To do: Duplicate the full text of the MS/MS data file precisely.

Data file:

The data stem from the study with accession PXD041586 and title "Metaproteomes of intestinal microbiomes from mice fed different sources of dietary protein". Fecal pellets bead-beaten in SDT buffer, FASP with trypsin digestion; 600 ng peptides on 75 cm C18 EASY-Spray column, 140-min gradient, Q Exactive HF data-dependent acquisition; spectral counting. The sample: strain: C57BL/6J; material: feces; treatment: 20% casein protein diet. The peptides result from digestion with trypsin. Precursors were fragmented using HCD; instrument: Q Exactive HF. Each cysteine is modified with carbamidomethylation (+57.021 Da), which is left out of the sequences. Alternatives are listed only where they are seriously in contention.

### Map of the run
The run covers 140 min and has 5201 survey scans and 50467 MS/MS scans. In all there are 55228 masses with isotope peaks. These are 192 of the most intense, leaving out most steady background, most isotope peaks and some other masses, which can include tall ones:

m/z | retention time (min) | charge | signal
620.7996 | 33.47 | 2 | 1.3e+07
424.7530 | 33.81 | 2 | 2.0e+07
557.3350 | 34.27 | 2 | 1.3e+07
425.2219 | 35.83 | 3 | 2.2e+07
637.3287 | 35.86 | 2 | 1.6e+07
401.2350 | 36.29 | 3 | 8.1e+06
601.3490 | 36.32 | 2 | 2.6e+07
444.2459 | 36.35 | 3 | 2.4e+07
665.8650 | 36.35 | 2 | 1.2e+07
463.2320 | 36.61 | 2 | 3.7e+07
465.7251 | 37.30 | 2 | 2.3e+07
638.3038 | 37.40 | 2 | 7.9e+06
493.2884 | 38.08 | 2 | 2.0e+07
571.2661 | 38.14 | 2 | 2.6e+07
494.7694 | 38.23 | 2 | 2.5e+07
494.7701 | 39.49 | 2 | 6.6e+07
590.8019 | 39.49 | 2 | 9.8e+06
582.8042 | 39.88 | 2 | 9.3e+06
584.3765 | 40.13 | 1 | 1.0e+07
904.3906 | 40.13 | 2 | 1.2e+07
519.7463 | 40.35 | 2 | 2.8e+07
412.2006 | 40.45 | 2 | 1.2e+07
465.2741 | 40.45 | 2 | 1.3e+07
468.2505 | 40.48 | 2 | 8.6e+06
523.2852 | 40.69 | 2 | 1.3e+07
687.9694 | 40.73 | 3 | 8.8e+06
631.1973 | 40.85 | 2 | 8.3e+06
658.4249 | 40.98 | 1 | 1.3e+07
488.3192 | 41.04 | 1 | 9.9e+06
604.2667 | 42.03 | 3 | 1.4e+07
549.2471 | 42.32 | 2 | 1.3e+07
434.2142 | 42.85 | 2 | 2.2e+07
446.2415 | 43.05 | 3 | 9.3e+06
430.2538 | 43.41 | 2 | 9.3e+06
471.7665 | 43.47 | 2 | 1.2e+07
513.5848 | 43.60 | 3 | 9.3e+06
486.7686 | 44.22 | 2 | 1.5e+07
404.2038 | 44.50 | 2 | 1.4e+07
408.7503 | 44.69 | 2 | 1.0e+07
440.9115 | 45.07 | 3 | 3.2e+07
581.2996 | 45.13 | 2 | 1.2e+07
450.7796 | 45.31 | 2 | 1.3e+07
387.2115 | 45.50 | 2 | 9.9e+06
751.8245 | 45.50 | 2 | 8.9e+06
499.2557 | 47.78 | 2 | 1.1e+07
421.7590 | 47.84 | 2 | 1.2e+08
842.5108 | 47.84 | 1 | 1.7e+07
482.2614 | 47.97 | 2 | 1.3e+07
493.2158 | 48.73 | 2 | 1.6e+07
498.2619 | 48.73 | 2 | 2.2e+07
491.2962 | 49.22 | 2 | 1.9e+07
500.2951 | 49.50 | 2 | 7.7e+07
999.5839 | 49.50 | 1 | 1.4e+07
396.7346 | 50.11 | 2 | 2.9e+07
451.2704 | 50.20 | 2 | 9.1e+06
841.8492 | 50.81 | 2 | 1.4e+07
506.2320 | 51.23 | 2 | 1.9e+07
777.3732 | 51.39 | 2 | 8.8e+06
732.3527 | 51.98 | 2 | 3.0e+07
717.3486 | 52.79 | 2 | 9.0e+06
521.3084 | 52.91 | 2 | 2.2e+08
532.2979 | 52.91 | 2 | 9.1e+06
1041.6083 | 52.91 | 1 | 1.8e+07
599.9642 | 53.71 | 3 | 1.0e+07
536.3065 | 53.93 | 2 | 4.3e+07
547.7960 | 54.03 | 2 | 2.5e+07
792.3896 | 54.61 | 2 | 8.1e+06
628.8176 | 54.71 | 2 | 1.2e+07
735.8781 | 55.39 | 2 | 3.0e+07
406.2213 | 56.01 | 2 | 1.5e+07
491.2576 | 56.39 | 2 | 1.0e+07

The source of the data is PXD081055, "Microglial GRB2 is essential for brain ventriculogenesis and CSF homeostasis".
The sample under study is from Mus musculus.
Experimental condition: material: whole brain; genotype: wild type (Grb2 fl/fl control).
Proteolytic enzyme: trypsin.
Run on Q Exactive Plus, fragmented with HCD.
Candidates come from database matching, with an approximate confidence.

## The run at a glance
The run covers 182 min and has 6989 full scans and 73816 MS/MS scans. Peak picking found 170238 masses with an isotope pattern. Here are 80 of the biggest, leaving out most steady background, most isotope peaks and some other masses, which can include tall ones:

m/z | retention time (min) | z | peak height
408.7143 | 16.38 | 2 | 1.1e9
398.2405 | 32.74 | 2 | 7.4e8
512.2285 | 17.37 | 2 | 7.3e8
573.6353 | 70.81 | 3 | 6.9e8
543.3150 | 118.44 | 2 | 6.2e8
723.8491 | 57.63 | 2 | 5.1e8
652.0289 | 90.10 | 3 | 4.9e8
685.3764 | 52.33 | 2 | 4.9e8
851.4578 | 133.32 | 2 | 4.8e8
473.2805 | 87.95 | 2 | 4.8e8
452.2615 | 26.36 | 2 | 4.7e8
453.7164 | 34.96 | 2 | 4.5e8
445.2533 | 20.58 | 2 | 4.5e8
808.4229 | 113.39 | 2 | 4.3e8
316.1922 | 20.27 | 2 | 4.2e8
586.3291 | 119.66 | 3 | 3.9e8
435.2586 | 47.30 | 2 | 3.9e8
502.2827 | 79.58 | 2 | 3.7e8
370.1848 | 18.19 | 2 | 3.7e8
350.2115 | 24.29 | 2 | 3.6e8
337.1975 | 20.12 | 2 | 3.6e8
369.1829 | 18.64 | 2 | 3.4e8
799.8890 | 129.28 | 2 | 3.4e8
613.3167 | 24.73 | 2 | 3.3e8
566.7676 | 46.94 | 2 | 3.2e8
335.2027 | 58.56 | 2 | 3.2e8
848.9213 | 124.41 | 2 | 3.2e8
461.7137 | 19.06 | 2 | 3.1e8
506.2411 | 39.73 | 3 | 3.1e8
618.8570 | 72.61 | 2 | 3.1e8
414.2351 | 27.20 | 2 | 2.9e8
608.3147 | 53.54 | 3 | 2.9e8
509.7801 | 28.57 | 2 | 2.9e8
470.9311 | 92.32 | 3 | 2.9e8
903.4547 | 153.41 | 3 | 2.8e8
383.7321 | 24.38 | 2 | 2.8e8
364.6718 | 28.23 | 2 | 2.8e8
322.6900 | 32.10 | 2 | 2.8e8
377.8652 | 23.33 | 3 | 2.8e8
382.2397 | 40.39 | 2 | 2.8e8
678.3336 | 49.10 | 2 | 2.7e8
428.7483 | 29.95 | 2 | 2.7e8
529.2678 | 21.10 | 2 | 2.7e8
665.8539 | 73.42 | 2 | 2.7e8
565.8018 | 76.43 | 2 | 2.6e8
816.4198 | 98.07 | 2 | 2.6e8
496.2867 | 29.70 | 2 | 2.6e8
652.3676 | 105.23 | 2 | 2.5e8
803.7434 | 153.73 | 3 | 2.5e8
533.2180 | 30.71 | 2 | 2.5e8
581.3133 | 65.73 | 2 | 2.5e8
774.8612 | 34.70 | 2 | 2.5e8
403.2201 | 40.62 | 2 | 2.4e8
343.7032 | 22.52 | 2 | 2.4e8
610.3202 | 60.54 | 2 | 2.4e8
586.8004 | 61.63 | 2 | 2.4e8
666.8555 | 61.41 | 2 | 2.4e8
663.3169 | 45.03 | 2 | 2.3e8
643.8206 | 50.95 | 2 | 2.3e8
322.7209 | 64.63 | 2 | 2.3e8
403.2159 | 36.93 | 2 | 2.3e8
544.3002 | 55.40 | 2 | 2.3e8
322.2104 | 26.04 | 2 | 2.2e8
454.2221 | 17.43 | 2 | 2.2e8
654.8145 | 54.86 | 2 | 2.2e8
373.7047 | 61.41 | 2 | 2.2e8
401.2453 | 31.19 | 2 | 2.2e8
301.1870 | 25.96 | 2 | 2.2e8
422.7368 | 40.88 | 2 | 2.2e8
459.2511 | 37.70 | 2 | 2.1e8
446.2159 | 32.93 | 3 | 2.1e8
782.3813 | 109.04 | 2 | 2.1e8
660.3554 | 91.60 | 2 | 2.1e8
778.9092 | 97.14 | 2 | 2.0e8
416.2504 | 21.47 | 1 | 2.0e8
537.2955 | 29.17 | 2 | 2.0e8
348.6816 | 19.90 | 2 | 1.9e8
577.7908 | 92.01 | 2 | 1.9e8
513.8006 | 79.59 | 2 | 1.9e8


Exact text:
The data stem from the study with accession PXD041586 and title "Metaproteomes of intestinal microbiomes from mice fed different sources of dietary protein". Fecal pellets bead-beaten in SDT buffer, FASP with trypsin digestion; 600 ng peptides on 75 cm C18 EASY-Spray column, 140-min gradient, Q Exactive HF data-dependent acquisition; spectral counting. The sample: strain: C57BL/6J; material: feces; treatment: 20% casein protein diet. The peptides result from digestion with trypsin. Precursors were fragmented using HCD; instrument: Q Exactive HF. Each cysteine is modified with carbamidomethylation (+57.021 Da), which is left out of the sequences. Alternatives are listed only where they are seriously in contention.

### Map of the run
The run covers 140 min and has 5201 survey scans and 50467 MS/MS scans. In all there are 55228 masses with isotope peaks. These are 192 of the most intense, leaving out most steady background, most isotope peaks and some other masses, which can include tall ones:

m/z | retention time (min) | charge | signal
620.7996 | 33.47 | 2 | 1.3e+07
424.7530 | 33.81 | 2 | 2.0e+07
557.3350 | 34.27 | 2 | 1.3e+07
425.2219 | 35.83 | 3 | 2.2e+07
637.3287 | 35.86 | 2 | 1.6e+07
401.2350 | 36.29 | 3 | 8.1e+06
601.3490 | 36.32 | 2 | 2.6e+07
444.2459 | 36.35 | 3 | 2.4e+07
665.8650 | 36.35 | 2 | 1.2e+07
463.2320 | 36.61 | 2 | 3.7e+07
465.7251 | 37.30 | 2 | 2.3e+07
638.3038 | 37.40 | 2 | 7.9e+06
493.2884 | 38.08 | 2 | 2.0e+07
571.2661 | 38.14 | 2 | 2.6e+07
494.7694 | 38.23 | 2 | 2.5e+07
494.7701 | 39.49 | 2 | 6.6e+07
590.8019 | 39.49 | 2 | 9.8e+06
582.8042 | 39.88 | 2 | 9.3e+06
584.3765 | 40.13 | 1 | 1.0e+07
904.3906 | 40.13 | 2 | 1.2e+07
519.7463 | 40.35 | 2 | 2.8e+07
412.2006 | 40.45 | 2 | 1.2e+07
465.2741 | 40.45 | 2 | 1.3e+07
468.2505 | 40.48 | 2 | 8.6e+06
523.2852 | 40.69 | 2 | 1.3e+07
687.9694 | 40.73 | 3 | 8.8e+06
631.1973 | 40.85 | 2 | 8.3e+06
658.4249 | 40.98 | 1 | 1.3e+07
488.3192 | 41.04 | 1 | 9.9e+06
604.2667 | 42.03 | 3 | 1.4e+07
549.2471 | 42.32 | 2 | 1.3e+07
434.2142 | 42.85 | 2 | 2.2e+07
446.2415 | 43.05 | 3 | 9.3e+06
430.2538 | 43.41 | 2 | 9.3e+06
471.7665 | 43.47 | 2 | 1.2e+07
513.5848 | 43.60 | 3 | 9.3e+06
486.7686 | 44.22 | 2 | 1.5e+07
404.2038 | 44.50 | 2 | 1.4e+07
408.7503 | 44.69 | 2 | 1.0e+07
440.9115 | 45.07 | 3 | 3.2e+07
581.2996 | 45.13 | 2 | 1.2e+07
450.7796 | 45.31 | 2 | 1.3e+07
387.2115 | 45.50 | 2 | 9.9e+06
751.8245 | 45.50 | 2 | 8.9e+06
499.2557 | 47.78 | 2 | 1.1e+07
421.7590 | 47.84 | 2 | 1.2e+08
842.5108 | 47.84 | 1 | 1.7e+07
482.2614 | 47.97 | 2 | 1.3e+07
493.2158 | 48.73 | 2 | 1.6e+07
498.2619 | 48.73 | 2 | 2.2e+07
491.2962 | 49.22 | 2 | 1.9e+07
500.2951 | 49.50 | 2 | 7.7e+07
999.5839 | 49.50 | 1 | 1.4e+07
396.7346 | 50.11 | 2 | 2.9e+07
451.2704 | 50.20 | 2 | 9.1e+06
841.8492 | 50.81 | 2 | 1.4e+07
506.2320 | 51.23 | 2 | 1.9e+07
777.3732 | 51.39 | 2 | 8.8e+06
732.3527 | 51.98 | 2 | 3.0e+07
717.3486 | 52.79 | 2 | 9.0e+06
521.3084 | 52.91 | 2 | 2.2e+08
532.2979 | 52.91 | 2 | 9.1e+06
1041.6083 | 52.91 | 1 | 1.8e+07
599.9642 | 53.71 | 3 | 1.0e+07
536.3065 | 53.93 | 2 | 4.3e+07
547.7960 | 54.03 | 2 | 2.5e+07
792.3896 | 54.61 | 2 | 8.1e+06
628.8176 | 54.71 | 2 | 1.2e+07
735.8781 | 55.39 | 2 | 3.0e+07
406.2213 | 56.01 | 2 | 1.5e+07
491.2576 | 56.39 | 2 | 1.0e+07

The source of the data is PXD081055, "Microglial GRB2 is essential for brain ventriculogenesis and CSF homeostasis".
The sample under study is from Mus musculus.
Experimental condition: material: whole brain; genotype: wild type (Grb2 fl/fl control).
Proteolytic enzyme: trypsin.
Run on Q Exactive Plus, fragmented with HCD.
Candidates come from database matching, with an approximate confidence.

## The run at a glance
The run covers 182 min and has 6989 full scans and 73816 MS/MS scans. Peak picking found 170238 masses with an isotope pattern. Here are 80 of the biggest, leaving out most steady background, most isotope peaks and some other masses, which can include tall ones:

m/z | retention time (min) | z | peak height
408.7143 | 16.38 | 2 | 1.1e9
398.2405 | 32.74 | 2 | 7.4e8
512.2285 | 17.37 | 2 | 7.3e8
573.6353 | 70.81 | 3 | 6.9e8
543.3150 | 118.44 | 2 | 6.2e8
723.8491 | 57.63 | 2 | 5.1e8
652.0289 | 90.10 | 3 | 4.9e8
685.3764 | 52.33 | 2 | 4.9e8
851.4578 | 133.32 | 2 | 4.8e8
473.2805 | 87.95 | 2 | 4.8e8
452.2615 | 26.36 | 2 | 4.7e8
453.7164 | 34.96 | 2 | 4.5e8
445.2533 | 20.58 | 2 | 4.5e8
808.4229 | 113.39 | 2 | 4.3e8
316.1922 | 20.27 | 2 | 4.2e8
586.3291 | 119.66 | 3 | 3.9e8
435.2586 | 47.30 | 2 | 3.9e8
502.2827 | 79.58 | 2 | 3.7e8
370.1848 | 18.19 | 2 | 3.7e8
350.2115 | 24.29 | 2 | 3.6e8
337.1975 | 20.12 | 2 | 3.6e8
369.1829 | 18.64 | 2 | 3.4e8
799.8890 | 129.28 | 2 | 3.4e8
613.3167 | 24.73 | 2 | 3.3e8
566.7676 | 46.94 | 2 | 3.2e8
335.2027 | 58.56 | 2 | 3.2e8
848.9213 | 124.41 | 2 | 3.2e8
461.7137 | 19.06 | 2 | 3.1e8
506.2411 | 39.73 | 3 | 3.1e8
618.8570 | 72.61 | 2 | 3.1e8
414.2351 | 27.20 | 2 | 2.9e8
608.3147 | 53.54 | 3 | 2.9e8
509.7801 | 28.57 | 2 | 2.9e8
470.9311 | 92.32 | 3 | 2.9e8
903.4547 | 153.41 | 3 | 2.8e8
383.7321 | 24.38 | 2 | 2.8e8
364.6718 | 28.23 | 2 | 2.8e8
322.6900 | 32.10 | 2 | 2.8e8
377.8652 | 23.33 | 3 | 2.8e8
382.2397 | 40.39 | 2 | 2.8e8
678.3336 | 49.10 | 2 | 2.7e8
428.7483 | 29.95 | 2 | 2.7e8
529.2678 | 21.10 | 2 | 2.7e8
665.8539 | 73.42 | 2 | 2.7e8
565.8018 | 76.43 | 2 | 2.6e8
816.4198 | 98.07 | 2 | 2.6e8
496.2867 | 29.70 | 2 | 2.6e8
652.3676 | 105.23 | 2 | 2.5e8
803.7434 | 153.73 | 3 | 2.5e8
533.2180 | 30.71 | 2 | 2.5e8
581.3133 | 65.73 | 2 | 2.5e8
774.8612 | 34.70 | 2 | 2.5e8
403.2201 | 40.62 | 2 | 2.4e8
343.7032 | 22.52 | 2 | 2.4e8
610.3202 | 60.54 | 2 | 2.4e8
586.8004 | 61.63 | 2 | 2.4e8
666.8555 | 61.41 | 2 | 2.4e8
663.3169 | 45.03 | 2 | 2.3e8
643.8206 | 50.95 | 2 | 2.3e8
322.7209 | 64.63 | 2 | 2.3e8
403.2159 | 36.93 | 2 | 2.3e8
544.3002 | 55.40 | 2 | 2.3e8
322.2104 | 26.04 | 2 | 2.2e8
454.2221 | 17.43 | 2 | 2.2e8
654.8145 | 54.86 | 2 | 2.2e8
373.7047 | 61.41 | 2 | 2.2e8
401.2453 | 31.19 | 2 | 2.2e8
301.1870 | 25.96 | 2 | 2.2e8
422.7368 | 40.88 | 2 | 2.2e8
459.2511 | 37.70 | 2 | 2.1e8
446.2159 | 32.93 | 3 | 2.1e8
782.3813 | 109.04 | 2 | 2.1e8
660.3554 | 91.60 | 2 | 2.1e8
778.9092 | 97.14 | 2 | 2.0e8
416.2504 | 21.47 | 1 | 2.0e8
537.2955 | 29.17 | 2 | 2.0e8
348.6816 | 19.90 | 2 | 1.9e8
577.7908 | 92.01 | 2 | 1.9e8
513.8006 | 79.59 | 2 | 1.9e8